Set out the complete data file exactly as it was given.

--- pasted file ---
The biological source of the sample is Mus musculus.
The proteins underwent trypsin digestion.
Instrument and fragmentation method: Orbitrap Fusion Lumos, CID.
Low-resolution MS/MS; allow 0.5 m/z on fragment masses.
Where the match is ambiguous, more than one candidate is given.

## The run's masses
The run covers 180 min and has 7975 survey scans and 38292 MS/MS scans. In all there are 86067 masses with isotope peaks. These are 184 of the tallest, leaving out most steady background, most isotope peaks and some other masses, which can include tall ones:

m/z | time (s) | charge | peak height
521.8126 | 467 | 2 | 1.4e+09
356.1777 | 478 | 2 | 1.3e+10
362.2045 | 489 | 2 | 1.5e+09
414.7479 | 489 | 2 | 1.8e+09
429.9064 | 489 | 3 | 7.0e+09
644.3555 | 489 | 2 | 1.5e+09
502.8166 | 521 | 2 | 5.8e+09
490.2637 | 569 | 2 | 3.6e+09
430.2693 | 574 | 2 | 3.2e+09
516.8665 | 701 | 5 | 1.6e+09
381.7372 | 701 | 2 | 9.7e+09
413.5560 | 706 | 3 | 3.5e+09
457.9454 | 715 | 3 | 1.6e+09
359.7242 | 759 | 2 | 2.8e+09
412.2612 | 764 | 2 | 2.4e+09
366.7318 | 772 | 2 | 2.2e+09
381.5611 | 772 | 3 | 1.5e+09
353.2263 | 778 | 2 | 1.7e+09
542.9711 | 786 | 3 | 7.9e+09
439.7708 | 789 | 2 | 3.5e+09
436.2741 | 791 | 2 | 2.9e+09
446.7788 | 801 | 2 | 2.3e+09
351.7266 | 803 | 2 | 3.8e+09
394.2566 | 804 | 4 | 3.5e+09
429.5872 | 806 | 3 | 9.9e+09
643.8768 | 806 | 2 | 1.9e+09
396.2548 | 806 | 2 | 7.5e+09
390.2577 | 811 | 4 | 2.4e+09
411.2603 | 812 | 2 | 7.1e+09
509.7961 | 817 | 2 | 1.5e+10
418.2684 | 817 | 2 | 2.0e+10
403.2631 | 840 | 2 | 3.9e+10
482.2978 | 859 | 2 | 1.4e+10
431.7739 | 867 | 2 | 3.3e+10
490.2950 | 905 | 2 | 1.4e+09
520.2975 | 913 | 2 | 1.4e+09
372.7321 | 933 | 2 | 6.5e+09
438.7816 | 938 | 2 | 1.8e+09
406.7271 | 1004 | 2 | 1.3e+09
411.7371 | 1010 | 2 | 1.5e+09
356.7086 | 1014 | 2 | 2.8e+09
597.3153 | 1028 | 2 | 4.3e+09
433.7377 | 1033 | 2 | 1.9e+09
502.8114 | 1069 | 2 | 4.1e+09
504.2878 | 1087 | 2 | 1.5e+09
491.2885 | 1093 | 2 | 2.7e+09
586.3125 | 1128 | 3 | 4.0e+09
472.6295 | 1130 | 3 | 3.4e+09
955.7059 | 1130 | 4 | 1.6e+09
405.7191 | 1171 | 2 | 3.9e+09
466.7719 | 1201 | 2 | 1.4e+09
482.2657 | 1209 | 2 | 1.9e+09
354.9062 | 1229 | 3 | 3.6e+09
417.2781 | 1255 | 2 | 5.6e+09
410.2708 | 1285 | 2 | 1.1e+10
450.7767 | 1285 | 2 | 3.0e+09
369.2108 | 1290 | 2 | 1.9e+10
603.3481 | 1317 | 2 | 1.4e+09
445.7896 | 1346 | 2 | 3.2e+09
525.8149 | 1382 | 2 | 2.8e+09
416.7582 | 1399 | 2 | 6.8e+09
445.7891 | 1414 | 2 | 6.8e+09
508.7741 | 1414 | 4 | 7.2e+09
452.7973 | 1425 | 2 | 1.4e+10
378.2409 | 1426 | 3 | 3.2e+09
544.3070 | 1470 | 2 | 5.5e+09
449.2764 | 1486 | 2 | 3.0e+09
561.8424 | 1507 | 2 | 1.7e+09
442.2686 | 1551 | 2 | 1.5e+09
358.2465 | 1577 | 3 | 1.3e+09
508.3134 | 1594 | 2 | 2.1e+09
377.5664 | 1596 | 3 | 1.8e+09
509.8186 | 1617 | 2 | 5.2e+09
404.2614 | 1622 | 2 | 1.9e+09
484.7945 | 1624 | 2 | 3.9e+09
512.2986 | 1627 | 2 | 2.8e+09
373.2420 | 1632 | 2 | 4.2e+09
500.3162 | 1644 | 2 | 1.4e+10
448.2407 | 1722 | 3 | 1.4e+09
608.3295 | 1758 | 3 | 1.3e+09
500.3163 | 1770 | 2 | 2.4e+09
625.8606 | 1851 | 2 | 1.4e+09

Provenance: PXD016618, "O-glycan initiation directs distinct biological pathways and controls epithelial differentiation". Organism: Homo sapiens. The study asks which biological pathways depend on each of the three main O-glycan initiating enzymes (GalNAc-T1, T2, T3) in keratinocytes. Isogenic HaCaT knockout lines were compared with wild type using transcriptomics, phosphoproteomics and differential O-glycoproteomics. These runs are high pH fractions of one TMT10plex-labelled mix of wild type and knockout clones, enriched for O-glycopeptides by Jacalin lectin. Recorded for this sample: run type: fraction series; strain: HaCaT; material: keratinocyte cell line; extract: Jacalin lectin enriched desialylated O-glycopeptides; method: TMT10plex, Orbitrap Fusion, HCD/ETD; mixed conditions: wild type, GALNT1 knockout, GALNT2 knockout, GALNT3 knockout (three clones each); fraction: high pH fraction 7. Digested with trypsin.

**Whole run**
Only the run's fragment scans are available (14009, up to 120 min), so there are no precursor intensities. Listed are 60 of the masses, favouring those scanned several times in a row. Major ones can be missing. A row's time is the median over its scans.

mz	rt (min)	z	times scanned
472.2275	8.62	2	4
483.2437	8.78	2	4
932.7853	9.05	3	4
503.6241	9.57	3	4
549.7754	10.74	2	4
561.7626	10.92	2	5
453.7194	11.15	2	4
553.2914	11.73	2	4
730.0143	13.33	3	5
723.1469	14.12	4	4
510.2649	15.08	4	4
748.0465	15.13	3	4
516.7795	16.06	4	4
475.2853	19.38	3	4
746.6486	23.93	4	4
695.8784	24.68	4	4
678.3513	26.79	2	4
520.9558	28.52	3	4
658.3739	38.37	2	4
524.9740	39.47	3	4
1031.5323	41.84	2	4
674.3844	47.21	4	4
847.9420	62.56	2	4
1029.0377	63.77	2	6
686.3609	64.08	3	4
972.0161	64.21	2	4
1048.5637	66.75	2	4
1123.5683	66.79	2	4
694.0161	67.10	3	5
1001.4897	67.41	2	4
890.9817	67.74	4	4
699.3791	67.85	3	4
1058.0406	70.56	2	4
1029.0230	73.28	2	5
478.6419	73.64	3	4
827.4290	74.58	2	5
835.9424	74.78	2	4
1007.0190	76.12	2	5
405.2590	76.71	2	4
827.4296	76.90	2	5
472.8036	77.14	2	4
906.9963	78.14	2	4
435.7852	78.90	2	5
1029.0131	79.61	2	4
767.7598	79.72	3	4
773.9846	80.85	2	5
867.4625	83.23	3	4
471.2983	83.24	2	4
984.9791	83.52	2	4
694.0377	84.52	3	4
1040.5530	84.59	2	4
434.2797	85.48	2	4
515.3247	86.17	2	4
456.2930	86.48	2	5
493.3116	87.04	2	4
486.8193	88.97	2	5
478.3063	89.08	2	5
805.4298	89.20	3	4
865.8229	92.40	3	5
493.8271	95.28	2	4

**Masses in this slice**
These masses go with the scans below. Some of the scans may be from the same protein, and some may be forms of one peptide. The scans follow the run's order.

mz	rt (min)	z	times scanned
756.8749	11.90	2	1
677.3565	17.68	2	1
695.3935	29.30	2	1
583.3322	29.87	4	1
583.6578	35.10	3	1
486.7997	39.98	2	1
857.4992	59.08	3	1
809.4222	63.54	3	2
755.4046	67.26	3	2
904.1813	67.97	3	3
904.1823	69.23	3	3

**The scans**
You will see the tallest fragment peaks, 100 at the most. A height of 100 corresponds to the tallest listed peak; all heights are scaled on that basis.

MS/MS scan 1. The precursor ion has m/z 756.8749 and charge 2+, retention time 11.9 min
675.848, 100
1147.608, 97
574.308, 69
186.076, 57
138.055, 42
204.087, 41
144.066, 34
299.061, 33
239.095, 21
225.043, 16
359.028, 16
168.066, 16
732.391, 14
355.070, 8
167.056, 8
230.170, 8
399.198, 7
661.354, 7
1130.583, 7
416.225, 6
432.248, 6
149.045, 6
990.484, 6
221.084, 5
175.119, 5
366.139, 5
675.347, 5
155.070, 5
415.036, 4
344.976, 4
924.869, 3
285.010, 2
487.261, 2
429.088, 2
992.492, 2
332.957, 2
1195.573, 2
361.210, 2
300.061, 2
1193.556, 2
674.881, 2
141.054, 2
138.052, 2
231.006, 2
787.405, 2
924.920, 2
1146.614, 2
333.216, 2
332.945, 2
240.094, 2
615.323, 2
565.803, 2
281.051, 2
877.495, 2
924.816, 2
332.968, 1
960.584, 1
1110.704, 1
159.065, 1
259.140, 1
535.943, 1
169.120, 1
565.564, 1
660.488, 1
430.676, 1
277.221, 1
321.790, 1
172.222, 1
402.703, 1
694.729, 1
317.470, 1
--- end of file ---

The biological source of the sample is Mus musculus.
The proteins underwent trypsin digestion.
Instrument and fragmentation method: Orbitrap Fusion Lumos, CID.
Low-resolution MS/MS; allow 0.5 m/z on fragment masses.
Where the match is ambiguous, more than one candidate is given.

## The run's masses
The run covers 180 min and has 7975 survey scans and 38292 MS/MS scans. In all there are 86067 masses with isotope peaks. These are 184 of the tallest, leaving out most steady background, most isotope peaks and some other masses, which can include tall ones:

m/z | time (s) | charge | peak height
521.8126 | 467 | 2 | 1.4e+09
356.1777 | 478 | 2 | 1.3e+10
362.2045 | 489 | 2 | 1.5e+09
414.7479 | 489 | 2 | 1.8e+09
429.9064 | 489 | 3 | 7.0e+09
644.3555 | 489 | 2 | 1.5e+09
502.8166 | 521 | 2 | 5.8e+09
490.2637 | 569 | 2 | 3.6e+09
430.2693 | 574 | 2 | 3.2e+09
516.8665 | 701 | 5 | 1.6e+09
381.7372 | 701 | 2 | 9.7e+09
413.5560 | 706 | 3 | 3.5e+09
457.9454 | 715 | 3 | 1.6e+09
359.7242 | 759 | 2 | 2.8e+09
412.2612 | 764 | 2 | 2.4e+09
366.7318 | 772 | 2 | 2.2e+09
381.5611 | 772 | 3 | 1.5e+09
353.2263 | 778 | 2 | 1.7e+09
542.9711 | 786 | 3 | 7.9e+09
439.7708 | 789 | 2 | 3.5e+09
436.2741 | 791 | 2 | 2.9e+09
446.7788 | 801 | 2 | 2.3e+09
351.7266 | 803 | 2 | 3.8e+09
394.2566 | 804 | 4 | 3.5e+09
429.5872 | 806 | 3 | 9.9e+09
643.8768 | 806 | 2 | 1.9e+09
396.2548 | 806 | 2 | 7.5e+09
390.2577 | 811 | 4 | 2.4e+09
411.2603 | 812 | 2 | 7.1e+09
509.7961 | 817 | 2 | 1.5e+10
418.2684 | 817 | 2 | 2.0e+10
403.2631 | 840 | 2 | 3.9e+10
482.2978 | 859 | 2 | 1.4e+10
431.7739 | 867 | 2 | 3.3e+10
490.2950 | 905 | 2 | 1.4e+09
520.2975 | 913 | 2 | 1.4e+09
372.7321 | 933 | 2 | 6.5e+09
438.7816 | 938 | 2 | 1.8e+09
406.7271 | 1004 | 2 | 1.3e+09
411.7371 | 1010 | 2 | 1.5e+09
356.7086 | 1014 | 2 | 2.8e+09
597.3153 | 1028 | 2 | 4.3e+09
433.7377 | 1033 | 2 | 1.9e+09
502.8114 | 1069 | 2 | 4.1e+09
504.2878 | 1087 | 2 | 1.5e+09
491.2885 | 1093 | 2 | 2.7e+09
586.3125 | 1128 | 3 | 4.0e+09
472.6295 | 1130 | 3 | 3.4e+09
955.7059 | 1130 | 4 | 1.6e+09
405.7191 | 1171 | 2 | 3.9e+09
466.7719 | 1201 | 2 | 1.4e+09
482.2657 | 1209 | 2 | 1.9e+09
354.9062 | 1229 | 3 | 3.6e+09
417.2781 | 1255 | 2 | 5.6e+09
410.2708 | 1285 | 2 | 1.1e+10
450.7767 | 1285 | 2 | 3.0e+09
369.2108 | 1290 | 2 | 1.9e+10
603.3481 | 1317 | 2 | 1.4e+09
445.7896 | 1346 | 2 | 3.2e+09
525.8149 | 1382 | 2 | 2.8e+09
416.7582 | 1399 | 2 | 6.8e+09
445.7891 | 1414 | 2 | 6.8e+09
508.7741 | 1414 | 4 | 7.2e+09
452.7973 | 1425 | 2 | 1.4e+10
378.2409 | 1426 | 3 | 3.2e+09
544.3070 | 1470 | 2 | 5.5e+09
449.2764 | 1486 | 2 | 3.0e+09
561.8424 | 1507 | 2 | 1.7e+09
442.2686 | 1551 | 2 | 1.5e+09
358.2465 | 1577 | 3 | 1.3e+09
508.3134 | 1594 | 2 | 2.1e+09
377.5664 | 1596 | 3 | 1.8e+09
509.8186 | 1617 | 2 | 5.2e+09
404.2614 | 1622 | 2 | 1.9e+09
484.7945 | 1624 | 2 | 3.9e+09
512.2986 | 1627 | 2 | 2.8e+09
373.2420 | 1632 | 2 | 4.2e+09
500.3162 | 1644 | 2 | 1.4e+10
448.2407 | 1722 | 3 | 1.4e+09
608.3295 | 1758 | 3 | 1.3e+09
500.3163 | 1770 | 2 | 2.4e+09
625.8606 | 1851 | 2 | 1.4e+09

Provenance: PXD016618, "O-glycan initiation directs distinct biological pathways and controls epithelial differentiation". Organism: Homo sapiens. The study asks which biological pathways depend on each of the three main O-glycan initiating enzymes (GalNAc-T1, T2, T3) in keratinocytes. Isogenic HaCaT knockout lines were compared with wild type using transcriptomics, phosphoproteomics and differential O-glycoproteomics. These runs are high pH fractions of one TMT10plex-labelled mix of wild type and knockout clones, enriched for O-glycopeptides by Jacalin lectin. Recorded for this sample: run type: fraction series; strain: HaCaT; material: keratinocyte cell line; extract: Jacalin lectin enriched desialylated O-glycopeptides; method: TMT10plex, Orbitrap Fusion, HCD/ETD; mixed conditions: wild type, GALNT1 knockout, GALNT2 knockout, GALNT3 knockout (three clones each); fraction: high pH fraction 7. Digested with trypsin.

**Whole run**
Only the run's fragment scans are available (14009, up to 120 min), so there are no precursor intensities. Listed are 60 of the masses, favouring those scanned several times in a row. Major ones can be missing. A row's time is the median over its scans.

mz	rt (min)	z	times scanned
472.2275	8.62	2	4
483.2437	8.78	2	4
932.7853	9.05	3	4
503.6241	9.57	3	4
549.7754	10.74	2	4
561.7626	10.92	2	5
453.7194	11.15	2	4
553.2914	11.73	2	4
730.0143	13.33	3	5
723.1469	14.12	4	4
510.2649	15.08	4	4
748.0465	15.13	3	4
516.7795	16.06	4	4
475.2853	19.38	3	4
746.6486	23.93	4	4
695.8784	24.68	4	4
678.3513	26.79	2	4
520.9558	28.52	3	4
658.3739	38.37	2	4
524.9740	39.47	3	4
1031.5323	41.84	2	4
674.3844	47.21	4	4
847.9420	62.56	2	4
1029.0377	63.77	2	6
686.3609	64.08	3	4
972.0161	64.21	2	4
1048.5637	66.75	2	4
1123.5683	66.79	2	4
694.0161	67.10	3	5
1001.4897	67.41	2	4
890.9817	67.74	4	4
699.3791	67.85	3	4
1058.0406	70.56	2	4
1029.0230	73.28	2	5
478.6419	73.64	3	4
827.4290	74.58	2	5
835.9424	74.78	2	4
1007.0190	76.12	2	5
405.2590	76.71	2	4
827.4296	76.90	2	5
472.8036	77.14	2	4
906.9963	78.14	2	4
435.7852	78.90	2	5
1029.0131	79.61	2	4
767.7598	79.72	3	4
773.9846	80.85	2	5
867.4625	83.23	3	4
471.2983	83.24	2	4
984.9791	83.52	2	4
694.0377	84.52	3	4
1040.5530	84.59	2	4
434.2797	85.48	2	4
515.3247	86.17	2	4
456.2930	86.48	2	5
493.3116	87.04	2	4
486.8193	88.97	2	5
478.3063	89.08	2	5
805.4298	89.20	3	4
865.8229	92.40	3	5
493.8271	95.28	2	4

**Masses in this slice**
These masses go with the scans below. Some of the scans may be from the same protein, and some may be forms of one peptide. The scans follow the run's order.

mz	rt (min)	z	times scanned
756.8749	11.90	2	1
677.3565	17.68	2	1
695.3935	29.30	2	1
583.3322	29.87	4	1
583.6578	35.10	3	1
486.7997	39.98	2	1
857.4992	59.08	3	1
809.4222	63.54	3	2
755.4046	67.26	3	2
904.1813	67.97	3	3
904.1823	69.23	3	3

**The scans**
You will see the tallest fragment peaks, 100 at the most. A height of 100 corresponds to the tallest listed peak; all heights are scaled on that basis.

MS/MS scan 1. The precursor ion has m/z 756.8749 and charge 2+, retention time 11.9 min
675.848, 100
1147.608, 97
574.308, 69
186.076, 57
138.055, 42
204.087, 41
144.066, 34
299.061, 33
239.095, 21
225.043, 16
359.028, 16
168.066, 16
732.391, 14
355.070, 8
167.056, 8
230.170, 8
399.198, 7
661.354, 7
1130.583, 7
416.225, 6
432.248, 6
149.045, 6
990.484, 6
221.084, 5
175.119, 5
366.139, 5
675.347, 5
155.070, 5
415.036, 4
344.976, 4
924.869, 3
285.010, 2
487.261, 2
429.088, 2
992.492, 2
332.957, 2
1195.573, 2
361.210, 2
300.061, 2
1193.556, 2
674.881, 2
141.054, 2
138.052, 2
231.006, 2
787.405, 2
924.920, 2
1146.614, 2
333.216, 2
332.945, 2
240.094, 2
615.323, 2
565.803, 2
281.051, 2
877.495, 2
924.816, 2
332.968, 1
960.584, 1
1110.704, 1
159.065, 1
259.140, 1
535.943, 1
169.120, 1
565.564, 1
660.488, 1
430.676, 1
277.221, 1
321.790, 1
172.222, 1
402.703, 1
694.729, 1
317.470, 1